In the build-up to World War II both the United States and Japan believed their battleships would play a central role in battle, but after the Pacific War began in December 1941, the role of the battleship proved to be much more limited than either side expected. There would be only two battleship vs battleship actions in the Pacific in World War II, both of which are assessed in this engaging study. At Guadalcanal in 1942, Kirishima faced two modern US battleships, USS Washington and USS South Dakota. In the Surigao Strait in 1944, two World War I-era Japanese battleships, Yamashiro and Fuso, faced six American battleships supported by four heavy cruisers in history's last-ever clash between battleships.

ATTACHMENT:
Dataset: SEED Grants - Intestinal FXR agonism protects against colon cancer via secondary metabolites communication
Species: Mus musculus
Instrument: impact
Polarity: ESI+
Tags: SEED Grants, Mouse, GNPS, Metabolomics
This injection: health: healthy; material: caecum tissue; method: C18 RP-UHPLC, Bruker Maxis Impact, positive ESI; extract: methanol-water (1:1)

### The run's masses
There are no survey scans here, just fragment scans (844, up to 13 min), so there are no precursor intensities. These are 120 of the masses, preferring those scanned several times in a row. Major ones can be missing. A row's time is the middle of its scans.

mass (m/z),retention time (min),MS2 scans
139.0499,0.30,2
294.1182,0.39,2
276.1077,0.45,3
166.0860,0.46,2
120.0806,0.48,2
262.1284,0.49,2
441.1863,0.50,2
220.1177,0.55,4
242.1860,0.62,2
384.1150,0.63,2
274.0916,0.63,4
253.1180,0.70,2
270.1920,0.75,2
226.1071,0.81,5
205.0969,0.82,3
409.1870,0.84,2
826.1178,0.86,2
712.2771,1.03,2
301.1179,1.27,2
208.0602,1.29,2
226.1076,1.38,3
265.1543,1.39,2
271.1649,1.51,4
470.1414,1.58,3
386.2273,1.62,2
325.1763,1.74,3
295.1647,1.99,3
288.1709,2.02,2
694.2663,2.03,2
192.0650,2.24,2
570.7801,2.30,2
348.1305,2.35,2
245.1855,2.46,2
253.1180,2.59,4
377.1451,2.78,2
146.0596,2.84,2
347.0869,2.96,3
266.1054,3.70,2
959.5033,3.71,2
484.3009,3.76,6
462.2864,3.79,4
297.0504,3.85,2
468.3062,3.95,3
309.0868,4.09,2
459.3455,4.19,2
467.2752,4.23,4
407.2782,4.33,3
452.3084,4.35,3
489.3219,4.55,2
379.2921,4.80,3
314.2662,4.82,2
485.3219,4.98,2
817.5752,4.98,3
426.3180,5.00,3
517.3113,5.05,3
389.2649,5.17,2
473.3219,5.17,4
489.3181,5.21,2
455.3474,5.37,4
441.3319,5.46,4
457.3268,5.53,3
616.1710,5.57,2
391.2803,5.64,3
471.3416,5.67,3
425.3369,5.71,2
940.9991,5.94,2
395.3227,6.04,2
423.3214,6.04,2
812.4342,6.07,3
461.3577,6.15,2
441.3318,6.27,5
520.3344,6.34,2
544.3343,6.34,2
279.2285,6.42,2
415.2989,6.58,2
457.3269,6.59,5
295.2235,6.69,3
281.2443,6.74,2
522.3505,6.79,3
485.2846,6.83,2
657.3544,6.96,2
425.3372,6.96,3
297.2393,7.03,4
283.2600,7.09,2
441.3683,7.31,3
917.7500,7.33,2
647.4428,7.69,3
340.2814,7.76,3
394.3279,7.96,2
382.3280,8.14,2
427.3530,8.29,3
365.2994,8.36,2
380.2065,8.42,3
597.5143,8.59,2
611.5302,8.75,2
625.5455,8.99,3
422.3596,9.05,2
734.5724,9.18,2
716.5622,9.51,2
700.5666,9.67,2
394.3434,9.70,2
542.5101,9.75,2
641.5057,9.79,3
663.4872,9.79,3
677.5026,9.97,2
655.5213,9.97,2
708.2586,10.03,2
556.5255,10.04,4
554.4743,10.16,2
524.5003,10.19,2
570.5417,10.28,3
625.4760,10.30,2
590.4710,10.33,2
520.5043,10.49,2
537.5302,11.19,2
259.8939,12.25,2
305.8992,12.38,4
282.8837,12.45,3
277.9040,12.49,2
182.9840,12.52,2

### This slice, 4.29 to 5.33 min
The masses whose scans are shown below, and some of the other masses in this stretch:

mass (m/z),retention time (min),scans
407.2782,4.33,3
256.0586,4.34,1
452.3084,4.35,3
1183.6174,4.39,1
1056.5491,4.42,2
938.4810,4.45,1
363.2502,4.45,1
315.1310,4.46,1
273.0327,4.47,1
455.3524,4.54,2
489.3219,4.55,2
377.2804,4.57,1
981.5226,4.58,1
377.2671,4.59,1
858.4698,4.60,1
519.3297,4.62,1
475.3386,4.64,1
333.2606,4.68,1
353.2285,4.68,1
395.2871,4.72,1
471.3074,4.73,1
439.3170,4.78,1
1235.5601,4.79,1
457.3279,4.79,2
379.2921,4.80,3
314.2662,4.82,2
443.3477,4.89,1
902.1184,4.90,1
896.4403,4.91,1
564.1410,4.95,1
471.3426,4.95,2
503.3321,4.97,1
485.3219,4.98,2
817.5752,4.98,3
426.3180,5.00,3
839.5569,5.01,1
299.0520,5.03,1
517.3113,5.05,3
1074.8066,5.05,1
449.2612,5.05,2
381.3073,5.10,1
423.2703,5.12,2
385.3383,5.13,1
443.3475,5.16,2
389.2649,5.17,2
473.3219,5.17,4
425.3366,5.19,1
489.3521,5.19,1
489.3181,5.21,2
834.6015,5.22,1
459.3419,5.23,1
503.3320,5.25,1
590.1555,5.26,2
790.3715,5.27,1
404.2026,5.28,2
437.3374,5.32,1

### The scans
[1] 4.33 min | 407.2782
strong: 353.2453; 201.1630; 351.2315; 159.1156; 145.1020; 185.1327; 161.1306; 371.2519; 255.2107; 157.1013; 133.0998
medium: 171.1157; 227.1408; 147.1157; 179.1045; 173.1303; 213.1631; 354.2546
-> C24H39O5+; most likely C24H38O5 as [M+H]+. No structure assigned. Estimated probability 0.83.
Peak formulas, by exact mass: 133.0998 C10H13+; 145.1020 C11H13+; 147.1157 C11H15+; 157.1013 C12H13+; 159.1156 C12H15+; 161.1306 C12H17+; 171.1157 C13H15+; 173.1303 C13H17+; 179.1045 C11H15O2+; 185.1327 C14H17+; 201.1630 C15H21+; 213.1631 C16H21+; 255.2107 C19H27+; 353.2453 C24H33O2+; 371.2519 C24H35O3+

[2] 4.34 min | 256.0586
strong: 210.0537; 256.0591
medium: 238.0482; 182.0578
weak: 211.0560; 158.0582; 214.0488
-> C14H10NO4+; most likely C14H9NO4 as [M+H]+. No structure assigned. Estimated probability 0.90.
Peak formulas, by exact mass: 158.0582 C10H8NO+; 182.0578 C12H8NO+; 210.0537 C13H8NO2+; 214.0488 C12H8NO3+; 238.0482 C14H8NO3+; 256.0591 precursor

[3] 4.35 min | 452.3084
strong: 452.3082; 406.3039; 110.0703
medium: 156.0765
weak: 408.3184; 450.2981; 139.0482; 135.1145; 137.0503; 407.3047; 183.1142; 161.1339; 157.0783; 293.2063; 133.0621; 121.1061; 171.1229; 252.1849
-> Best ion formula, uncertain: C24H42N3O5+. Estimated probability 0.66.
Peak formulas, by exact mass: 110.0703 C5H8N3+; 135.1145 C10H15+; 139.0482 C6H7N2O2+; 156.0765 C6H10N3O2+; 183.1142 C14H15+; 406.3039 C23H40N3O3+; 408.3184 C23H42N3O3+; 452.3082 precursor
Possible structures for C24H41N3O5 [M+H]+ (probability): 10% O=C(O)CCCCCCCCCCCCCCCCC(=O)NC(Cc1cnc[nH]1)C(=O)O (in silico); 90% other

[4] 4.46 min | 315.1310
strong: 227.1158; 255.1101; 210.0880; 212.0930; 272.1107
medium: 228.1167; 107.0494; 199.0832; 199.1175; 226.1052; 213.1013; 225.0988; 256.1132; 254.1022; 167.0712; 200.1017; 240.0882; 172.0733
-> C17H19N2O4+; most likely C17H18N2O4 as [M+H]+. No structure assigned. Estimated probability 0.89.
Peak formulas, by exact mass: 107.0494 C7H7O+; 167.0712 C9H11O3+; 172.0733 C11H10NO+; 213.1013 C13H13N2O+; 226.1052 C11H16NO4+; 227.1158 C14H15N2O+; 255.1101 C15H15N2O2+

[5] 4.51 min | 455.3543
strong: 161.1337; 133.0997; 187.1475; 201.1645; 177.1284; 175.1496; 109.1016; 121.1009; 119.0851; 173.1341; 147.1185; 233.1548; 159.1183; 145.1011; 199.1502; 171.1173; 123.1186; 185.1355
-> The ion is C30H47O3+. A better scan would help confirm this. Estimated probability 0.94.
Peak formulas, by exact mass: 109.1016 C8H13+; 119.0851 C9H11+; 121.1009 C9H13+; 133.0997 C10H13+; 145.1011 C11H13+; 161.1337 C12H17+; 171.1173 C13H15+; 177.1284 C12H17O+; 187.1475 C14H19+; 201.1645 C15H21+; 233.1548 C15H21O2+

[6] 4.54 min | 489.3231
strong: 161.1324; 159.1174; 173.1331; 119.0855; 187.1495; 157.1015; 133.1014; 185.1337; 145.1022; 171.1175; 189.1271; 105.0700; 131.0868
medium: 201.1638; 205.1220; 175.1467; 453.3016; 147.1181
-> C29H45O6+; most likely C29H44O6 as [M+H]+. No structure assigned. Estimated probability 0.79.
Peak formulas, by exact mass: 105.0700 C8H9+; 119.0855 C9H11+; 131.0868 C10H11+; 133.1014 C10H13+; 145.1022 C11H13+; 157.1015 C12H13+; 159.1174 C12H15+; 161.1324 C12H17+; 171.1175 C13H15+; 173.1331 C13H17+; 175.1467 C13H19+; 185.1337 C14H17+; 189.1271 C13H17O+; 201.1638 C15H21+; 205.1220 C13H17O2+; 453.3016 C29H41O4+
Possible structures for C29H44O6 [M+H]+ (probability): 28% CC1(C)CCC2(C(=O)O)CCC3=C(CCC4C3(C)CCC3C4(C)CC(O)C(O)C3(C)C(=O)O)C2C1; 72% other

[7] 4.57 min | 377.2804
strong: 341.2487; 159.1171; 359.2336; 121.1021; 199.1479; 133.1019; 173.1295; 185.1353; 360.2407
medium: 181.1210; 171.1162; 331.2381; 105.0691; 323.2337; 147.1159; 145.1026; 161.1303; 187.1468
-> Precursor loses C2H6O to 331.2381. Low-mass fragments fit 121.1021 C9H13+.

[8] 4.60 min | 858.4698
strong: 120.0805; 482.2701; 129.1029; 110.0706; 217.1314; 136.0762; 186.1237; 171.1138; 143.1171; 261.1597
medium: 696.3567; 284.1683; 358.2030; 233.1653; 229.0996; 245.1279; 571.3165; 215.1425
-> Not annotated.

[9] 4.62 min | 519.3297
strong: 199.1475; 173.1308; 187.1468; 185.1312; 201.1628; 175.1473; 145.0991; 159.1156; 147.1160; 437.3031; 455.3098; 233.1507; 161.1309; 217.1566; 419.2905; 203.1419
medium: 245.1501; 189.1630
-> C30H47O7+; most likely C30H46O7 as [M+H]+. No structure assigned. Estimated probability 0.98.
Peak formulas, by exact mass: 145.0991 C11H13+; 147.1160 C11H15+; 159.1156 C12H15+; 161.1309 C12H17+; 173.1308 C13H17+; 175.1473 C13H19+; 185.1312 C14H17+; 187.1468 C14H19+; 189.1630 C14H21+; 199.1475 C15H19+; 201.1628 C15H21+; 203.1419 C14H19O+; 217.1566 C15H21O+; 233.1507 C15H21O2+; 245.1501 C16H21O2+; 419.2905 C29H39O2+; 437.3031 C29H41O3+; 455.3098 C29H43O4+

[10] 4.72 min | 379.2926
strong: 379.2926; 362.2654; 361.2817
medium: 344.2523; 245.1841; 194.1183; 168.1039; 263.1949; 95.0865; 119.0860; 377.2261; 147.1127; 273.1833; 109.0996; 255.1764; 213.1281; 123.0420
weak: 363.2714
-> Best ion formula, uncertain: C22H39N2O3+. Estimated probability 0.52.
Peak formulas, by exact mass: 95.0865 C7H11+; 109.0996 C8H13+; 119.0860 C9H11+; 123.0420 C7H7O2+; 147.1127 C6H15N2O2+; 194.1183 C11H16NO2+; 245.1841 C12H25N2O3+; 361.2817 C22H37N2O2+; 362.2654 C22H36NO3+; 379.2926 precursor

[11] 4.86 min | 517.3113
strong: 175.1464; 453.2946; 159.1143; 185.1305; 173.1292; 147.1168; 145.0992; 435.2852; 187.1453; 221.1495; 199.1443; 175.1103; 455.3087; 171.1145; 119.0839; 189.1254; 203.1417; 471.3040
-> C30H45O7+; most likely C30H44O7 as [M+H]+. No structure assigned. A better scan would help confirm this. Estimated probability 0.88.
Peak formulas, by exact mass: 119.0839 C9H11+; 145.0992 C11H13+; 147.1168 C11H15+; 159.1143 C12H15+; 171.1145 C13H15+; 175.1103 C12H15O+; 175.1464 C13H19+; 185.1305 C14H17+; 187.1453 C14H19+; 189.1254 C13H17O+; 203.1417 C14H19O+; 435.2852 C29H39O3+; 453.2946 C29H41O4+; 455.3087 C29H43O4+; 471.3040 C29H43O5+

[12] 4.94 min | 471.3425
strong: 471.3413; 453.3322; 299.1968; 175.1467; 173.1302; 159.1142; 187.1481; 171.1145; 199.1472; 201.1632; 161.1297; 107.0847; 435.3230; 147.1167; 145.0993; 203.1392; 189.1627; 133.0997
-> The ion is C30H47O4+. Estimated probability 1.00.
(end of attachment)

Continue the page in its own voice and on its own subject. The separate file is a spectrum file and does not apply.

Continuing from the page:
Employing full-color artwork, carefully selected archive photographs, and expert analysis, former US Navy Commander Mark E. Stille examines the two head-to-head clashes between the battleships deployed by the United States and Japan in the struggle for control of the Pacific during World War II.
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